In 2014 it was reported that texting can lead to a shortened life.
And this had nothing to do with distracted drivers; although, that is a problem.
The report was related to the posture that your neck is in when you “assume the position” of texting. Also commonly referred to as “text neck”.
Not even Apple’s great design team can protect you from that. . . .
Earlier in the decade it was reported that poor posture leads to a 114% decrease in life expectancy in women.
Another posture study showed a 64% increase in cardiovascular disease in men.
Poor posture has been shown to decrease lung function by 30%, interfere with immune function, and even increase the amount of circulating stress hormone effecting every cell tissue and organ in your body.
Every client I ask about posture tells me that it just makes sense that poor posture over time will eventually cause health problems.
What they don’t know is how damaging poor posture truly is.
[ctt tweet=”What they don’t know is how damaging poor posture truly is.” coverup=”o3bX7″]
What do you think would happen if Pfizer or GlaxoSmithKline came up with a pill that could increase life expectancy by 114%, decrease cardiovascular risk by 64% and increase lung capacity by 30%?
Would you hear about it on the news? How about Facebook. . . . Twitter. . . .
I think we know the answer to that.
But today’s chiropractic has been quietly restoring proper posture for 120 years, seeing amazing health results and rarely do you see any main stream media coverage. . . .
So here’s the skinny — posture isn’t sexy. It’s not emotional like cancer or a viral social media campaign like the ice bucket challenge.
But it is incredibly important.
In fact, ask any health provider, your medical doctor, naturopath, chiropractor. . . .and they will tell you, posture is a key indicator of health.
So if you truly want to build a rock solid strategy for great, sustainable, long term health then get to a chiropractor that specializes in postural correction.
[ctt tweet=”To really build a rock solid strategy for great, long term health then get to a chiropractor that specializes in postural correction.” coverup=”6RwKH”]
And when I talk about posture, I don’t mean what you look like on the outside.
A proper postural assessment requires a weight bearing x-ray (that means standing up).
[ctt tweet=”Your body can compensate for a lot of postural problems, so just a photo is not telling you everything you need to know.” coverup=”J96a1″]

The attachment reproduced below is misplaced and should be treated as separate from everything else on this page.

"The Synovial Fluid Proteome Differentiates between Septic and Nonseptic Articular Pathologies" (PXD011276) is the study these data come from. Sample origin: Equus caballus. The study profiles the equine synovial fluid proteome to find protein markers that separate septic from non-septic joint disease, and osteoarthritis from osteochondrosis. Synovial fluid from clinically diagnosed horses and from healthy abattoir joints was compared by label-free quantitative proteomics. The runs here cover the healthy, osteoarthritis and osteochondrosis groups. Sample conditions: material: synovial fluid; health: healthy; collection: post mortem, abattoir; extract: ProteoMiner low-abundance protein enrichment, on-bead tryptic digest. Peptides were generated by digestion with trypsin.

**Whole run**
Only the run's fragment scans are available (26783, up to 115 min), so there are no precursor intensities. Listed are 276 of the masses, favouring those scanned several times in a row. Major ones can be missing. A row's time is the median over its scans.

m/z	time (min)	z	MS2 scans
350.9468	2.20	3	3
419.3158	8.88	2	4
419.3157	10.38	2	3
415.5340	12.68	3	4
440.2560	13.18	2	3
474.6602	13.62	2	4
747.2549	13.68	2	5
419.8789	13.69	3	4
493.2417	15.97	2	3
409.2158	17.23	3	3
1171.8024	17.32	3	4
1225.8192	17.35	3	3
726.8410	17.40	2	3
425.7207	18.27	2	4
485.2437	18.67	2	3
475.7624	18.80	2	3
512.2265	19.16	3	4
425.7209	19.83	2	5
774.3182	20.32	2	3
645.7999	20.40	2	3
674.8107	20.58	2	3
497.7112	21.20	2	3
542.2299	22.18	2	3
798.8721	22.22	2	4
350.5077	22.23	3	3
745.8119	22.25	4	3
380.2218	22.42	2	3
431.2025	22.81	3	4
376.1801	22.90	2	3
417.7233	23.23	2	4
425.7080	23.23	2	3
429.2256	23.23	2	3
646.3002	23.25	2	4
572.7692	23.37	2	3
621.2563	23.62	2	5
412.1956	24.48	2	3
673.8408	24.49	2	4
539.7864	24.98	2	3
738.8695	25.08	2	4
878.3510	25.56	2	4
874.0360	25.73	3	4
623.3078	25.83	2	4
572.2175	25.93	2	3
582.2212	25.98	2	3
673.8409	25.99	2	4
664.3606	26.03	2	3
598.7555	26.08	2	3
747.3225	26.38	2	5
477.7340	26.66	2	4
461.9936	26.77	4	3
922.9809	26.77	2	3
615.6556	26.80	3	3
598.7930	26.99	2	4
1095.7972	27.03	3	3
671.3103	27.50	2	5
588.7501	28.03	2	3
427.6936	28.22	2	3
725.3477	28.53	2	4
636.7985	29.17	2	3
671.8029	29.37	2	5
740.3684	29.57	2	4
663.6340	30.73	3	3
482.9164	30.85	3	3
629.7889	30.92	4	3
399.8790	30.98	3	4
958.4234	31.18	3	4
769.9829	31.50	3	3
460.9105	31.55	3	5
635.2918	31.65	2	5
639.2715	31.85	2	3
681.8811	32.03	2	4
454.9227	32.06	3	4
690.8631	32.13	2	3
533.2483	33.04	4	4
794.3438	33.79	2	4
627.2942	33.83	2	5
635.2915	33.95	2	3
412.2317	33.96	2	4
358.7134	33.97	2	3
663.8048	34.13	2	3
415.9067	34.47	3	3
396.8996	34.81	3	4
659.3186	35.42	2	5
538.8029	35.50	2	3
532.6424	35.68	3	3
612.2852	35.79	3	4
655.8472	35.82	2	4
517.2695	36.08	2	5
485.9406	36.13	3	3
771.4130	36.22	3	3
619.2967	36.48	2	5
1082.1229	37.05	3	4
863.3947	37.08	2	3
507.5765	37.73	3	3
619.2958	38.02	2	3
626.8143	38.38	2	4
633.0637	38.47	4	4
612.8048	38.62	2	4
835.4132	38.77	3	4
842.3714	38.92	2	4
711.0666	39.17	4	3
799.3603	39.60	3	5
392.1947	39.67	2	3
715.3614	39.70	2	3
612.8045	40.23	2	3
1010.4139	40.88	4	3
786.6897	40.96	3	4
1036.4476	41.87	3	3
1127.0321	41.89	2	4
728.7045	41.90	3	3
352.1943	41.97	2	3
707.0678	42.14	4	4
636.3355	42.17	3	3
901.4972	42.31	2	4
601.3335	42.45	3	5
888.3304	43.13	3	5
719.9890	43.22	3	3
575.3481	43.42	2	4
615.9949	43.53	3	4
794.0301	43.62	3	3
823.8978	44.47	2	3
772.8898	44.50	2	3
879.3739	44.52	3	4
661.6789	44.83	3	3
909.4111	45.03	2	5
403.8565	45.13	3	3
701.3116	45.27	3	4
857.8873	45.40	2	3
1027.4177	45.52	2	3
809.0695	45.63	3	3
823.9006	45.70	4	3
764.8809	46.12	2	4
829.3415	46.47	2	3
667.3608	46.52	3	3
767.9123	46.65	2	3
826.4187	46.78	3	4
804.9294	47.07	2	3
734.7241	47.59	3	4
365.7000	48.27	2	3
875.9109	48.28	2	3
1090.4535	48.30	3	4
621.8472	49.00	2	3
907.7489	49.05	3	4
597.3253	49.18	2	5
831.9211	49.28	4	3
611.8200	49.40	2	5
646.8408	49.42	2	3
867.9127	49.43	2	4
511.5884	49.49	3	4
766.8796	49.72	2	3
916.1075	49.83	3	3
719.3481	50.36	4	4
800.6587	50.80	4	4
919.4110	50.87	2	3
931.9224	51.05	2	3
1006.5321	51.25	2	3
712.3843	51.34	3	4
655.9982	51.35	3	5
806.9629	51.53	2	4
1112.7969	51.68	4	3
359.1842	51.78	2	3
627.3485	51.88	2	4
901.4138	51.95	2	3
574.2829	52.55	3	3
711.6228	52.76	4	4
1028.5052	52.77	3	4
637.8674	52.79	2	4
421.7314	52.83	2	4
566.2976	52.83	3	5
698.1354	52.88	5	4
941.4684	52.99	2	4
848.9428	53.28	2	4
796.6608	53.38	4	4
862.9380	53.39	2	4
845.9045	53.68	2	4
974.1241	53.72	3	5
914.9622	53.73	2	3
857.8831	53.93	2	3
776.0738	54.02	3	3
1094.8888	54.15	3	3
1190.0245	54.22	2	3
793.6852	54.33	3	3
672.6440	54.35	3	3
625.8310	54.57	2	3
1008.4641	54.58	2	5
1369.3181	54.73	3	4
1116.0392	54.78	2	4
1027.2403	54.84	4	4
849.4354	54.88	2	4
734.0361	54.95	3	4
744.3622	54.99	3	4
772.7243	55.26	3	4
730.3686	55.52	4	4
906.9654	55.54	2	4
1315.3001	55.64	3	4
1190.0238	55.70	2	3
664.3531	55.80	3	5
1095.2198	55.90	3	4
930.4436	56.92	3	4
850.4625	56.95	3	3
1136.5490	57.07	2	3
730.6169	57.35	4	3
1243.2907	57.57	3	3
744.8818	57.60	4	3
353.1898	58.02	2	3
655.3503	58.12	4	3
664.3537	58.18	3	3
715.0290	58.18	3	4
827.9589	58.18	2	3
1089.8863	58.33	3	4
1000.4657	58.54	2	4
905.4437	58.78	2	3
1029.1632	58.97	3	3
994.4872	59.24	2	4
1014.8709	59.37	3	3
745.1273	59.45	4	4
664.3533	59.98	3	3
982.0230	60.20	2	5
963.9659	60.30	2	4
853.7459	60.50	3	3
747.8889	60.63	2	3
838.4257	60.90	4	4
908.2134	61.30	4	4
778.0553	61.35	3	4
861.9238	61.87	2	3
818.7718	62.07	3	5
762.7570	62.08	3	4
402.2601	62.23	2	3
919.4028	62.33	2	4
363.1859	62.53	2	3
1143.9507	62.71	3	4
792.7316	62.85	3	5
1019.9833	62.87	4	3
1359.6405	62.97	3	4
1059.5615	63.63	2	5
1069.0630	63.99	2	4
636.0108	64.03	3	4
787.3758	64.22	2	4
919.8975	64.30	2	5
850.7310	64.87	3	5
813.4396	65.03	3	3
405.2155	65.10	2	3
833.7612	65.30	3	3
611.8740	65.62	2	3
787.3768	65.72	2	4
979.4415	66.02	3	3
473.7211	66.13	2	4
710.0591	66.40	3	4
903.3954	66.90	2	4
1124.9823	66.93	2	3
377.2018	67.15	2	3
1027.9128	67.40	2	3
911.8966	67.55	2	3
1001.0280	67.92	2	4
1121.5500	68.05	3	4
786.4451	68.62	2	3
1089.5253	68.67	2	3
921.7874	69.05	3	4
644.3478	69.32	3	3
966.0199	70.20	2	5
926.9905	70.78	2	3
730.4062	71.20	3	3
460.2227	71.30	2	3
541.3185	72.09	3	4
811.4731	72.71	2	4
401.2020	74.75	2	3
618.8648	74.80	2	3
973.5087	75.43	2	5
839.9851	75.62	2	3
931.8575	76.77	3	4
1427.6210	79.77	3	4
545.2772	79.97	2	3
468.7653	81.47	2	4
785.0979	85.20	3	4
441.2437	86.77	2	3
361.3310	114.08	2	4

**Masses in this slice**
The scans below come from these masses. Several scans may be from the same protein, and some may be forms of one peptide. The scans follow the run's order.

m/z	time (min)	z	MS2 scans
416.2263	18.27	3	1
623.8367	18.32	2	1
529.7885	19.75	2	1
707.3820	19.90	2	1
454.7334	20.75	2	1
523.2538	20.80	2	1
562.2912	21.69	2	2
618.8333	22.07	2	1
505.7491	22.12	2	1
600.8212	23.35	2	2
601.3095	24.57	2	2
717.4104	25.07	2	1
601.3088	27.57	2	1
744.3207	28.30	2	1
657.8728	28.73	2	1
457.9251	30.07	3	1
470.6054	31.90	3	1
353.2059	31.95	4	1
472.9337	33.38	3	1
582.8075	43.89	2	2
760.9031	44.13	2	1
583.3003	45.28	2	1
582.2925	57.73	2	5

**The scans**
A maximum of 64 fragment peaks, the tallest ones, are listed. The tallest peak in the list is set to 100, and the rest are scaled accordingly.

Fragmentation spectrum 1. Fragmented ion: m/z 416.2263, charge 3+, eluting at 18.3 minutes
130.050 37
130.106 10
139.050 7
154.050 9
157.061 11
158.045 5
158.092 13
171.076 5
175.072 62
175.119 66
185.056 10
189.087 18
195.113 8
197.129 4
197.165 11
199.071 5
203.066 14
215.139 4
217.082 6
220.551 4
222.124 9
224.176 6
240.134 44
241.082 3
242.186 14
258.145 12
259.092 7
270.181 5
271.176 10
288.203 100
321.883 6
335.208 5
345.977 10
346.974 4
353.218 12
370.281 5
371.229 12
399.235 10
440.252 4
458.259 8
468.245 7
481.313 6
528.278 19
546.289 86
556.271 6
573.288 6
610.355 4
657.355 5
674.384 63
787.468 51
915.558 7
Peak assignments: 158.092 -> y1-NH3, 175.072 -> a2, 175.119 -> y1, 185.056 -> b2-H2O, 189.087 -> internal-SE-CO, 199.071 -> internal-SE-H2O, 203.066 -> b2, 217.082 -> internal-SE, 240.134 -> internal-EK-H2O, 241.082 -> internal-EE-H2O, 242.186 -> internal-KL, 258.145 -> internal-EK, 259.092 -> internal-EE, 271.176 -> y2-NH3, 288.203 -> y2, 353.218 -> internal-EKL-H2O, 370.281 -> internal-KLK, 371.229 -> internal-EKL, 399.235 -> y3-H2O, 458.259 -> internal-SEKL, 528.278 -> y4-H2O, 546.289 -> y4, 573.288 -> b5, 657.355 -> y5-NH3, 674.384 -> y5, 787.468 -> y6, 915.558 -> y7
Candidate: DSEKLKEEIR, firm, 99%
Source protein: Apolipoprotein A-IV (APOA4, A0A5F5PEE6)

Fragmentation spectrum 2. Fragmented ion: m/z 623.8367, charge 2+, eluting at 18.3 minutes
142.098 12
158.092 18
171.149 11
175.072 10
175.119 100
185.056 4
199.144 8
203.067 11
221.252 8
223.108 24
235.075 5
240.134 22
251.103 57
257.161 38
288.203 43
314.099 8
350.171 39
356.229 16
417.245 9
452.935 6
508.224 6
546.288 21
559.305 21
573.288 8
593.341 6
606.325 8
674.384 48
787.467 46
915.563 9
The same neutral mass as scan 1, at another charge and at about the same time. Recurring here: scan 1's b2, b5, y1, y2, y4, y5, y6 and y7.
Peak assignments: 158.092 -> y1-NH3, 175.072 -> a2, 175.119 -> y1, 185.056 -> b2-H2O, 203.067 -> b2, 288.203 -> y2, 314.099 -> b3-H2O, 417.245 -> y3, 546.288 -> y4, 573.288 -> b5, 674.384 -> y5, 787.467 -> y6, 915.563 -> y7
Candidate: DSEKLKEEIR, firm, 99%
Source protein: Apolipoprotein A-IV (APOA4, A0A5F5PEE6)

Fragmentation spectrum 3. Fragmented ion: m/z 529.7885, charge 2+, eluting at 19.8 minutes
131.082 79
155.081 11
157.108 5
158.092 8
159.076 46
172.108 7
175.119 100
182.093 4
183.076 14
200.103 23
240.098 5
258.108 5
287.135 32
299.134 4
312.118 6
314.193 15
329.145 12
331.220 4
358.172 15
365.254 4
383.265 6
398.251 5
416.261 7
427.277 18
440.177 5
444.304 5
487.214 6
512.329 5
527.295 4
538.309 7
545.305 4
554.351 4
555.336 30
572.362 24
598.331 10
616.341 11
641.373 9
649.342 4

Your body can compensate for a lot of postural problems, so just a photo is not telling you everything you need to know. A photo is better than nothing but I’ve seen some “reasonable” posture photos covering up pretty “messed up” x-rays.
Posture may not be sexy, but it is incredibly important.
If you are tired of health strategies that are just scratching the surface: if you want true, authentic, inside out healing, then todays chiropractic is for you.
[ctt tweet=”If you want true, authentic, inside out healing, then todays chiropractic is for you.” coverup=”48xbO”]
If you are having trouble finding a chiropractor in your area that specializes in postural correction then connect with us. Leave a comment below or contact us at our office (250-870-9136) and we’ll try our best to connect you with a chiropractor in your area that does corrective work.
Journal of American geriatric society Hyperkyphotic Posture Predicts Mortality in Older Community- Kado, Huang, Barrett-Conner, Greensdale Hyperkyphosis Predicts Mortality Independent of Vertebral Osteoporosis inOlder Women- Kado et al J Am Geriat Soc 2004 Oct;52(10):1662-7.
Narrative Review: Hyperkyphosis in Older Persons- Kado et al. Ann Intern Med. 2007 Sep 4;147(5):330-8.
New England Journal of medicine, Overweight, Obesity, and Mortality in a Large Prospective Cohort of Persons 50 to 71 Years Old Kenneth F. Adams, Ph.D., Arthur Schatzkin, M.D., Tamara B. Harris, M.D., Victor Kipnis, Ph.D., Traci Mouw, M.P.H., Rachel Ballard-Barbash, M.D., Albert Hollenbeck, Ph.D., and Michael F. Leitzmann, M.D.
N Engl J Med 2006; 355:763-778August 24, 2006DOI: 10.1056/NEJMoa055643
The Rejuvenation Strategy, Dr. Rene Caillet; Director of the Department of Physiological Medicine and Rehabilitation at the University of Southern California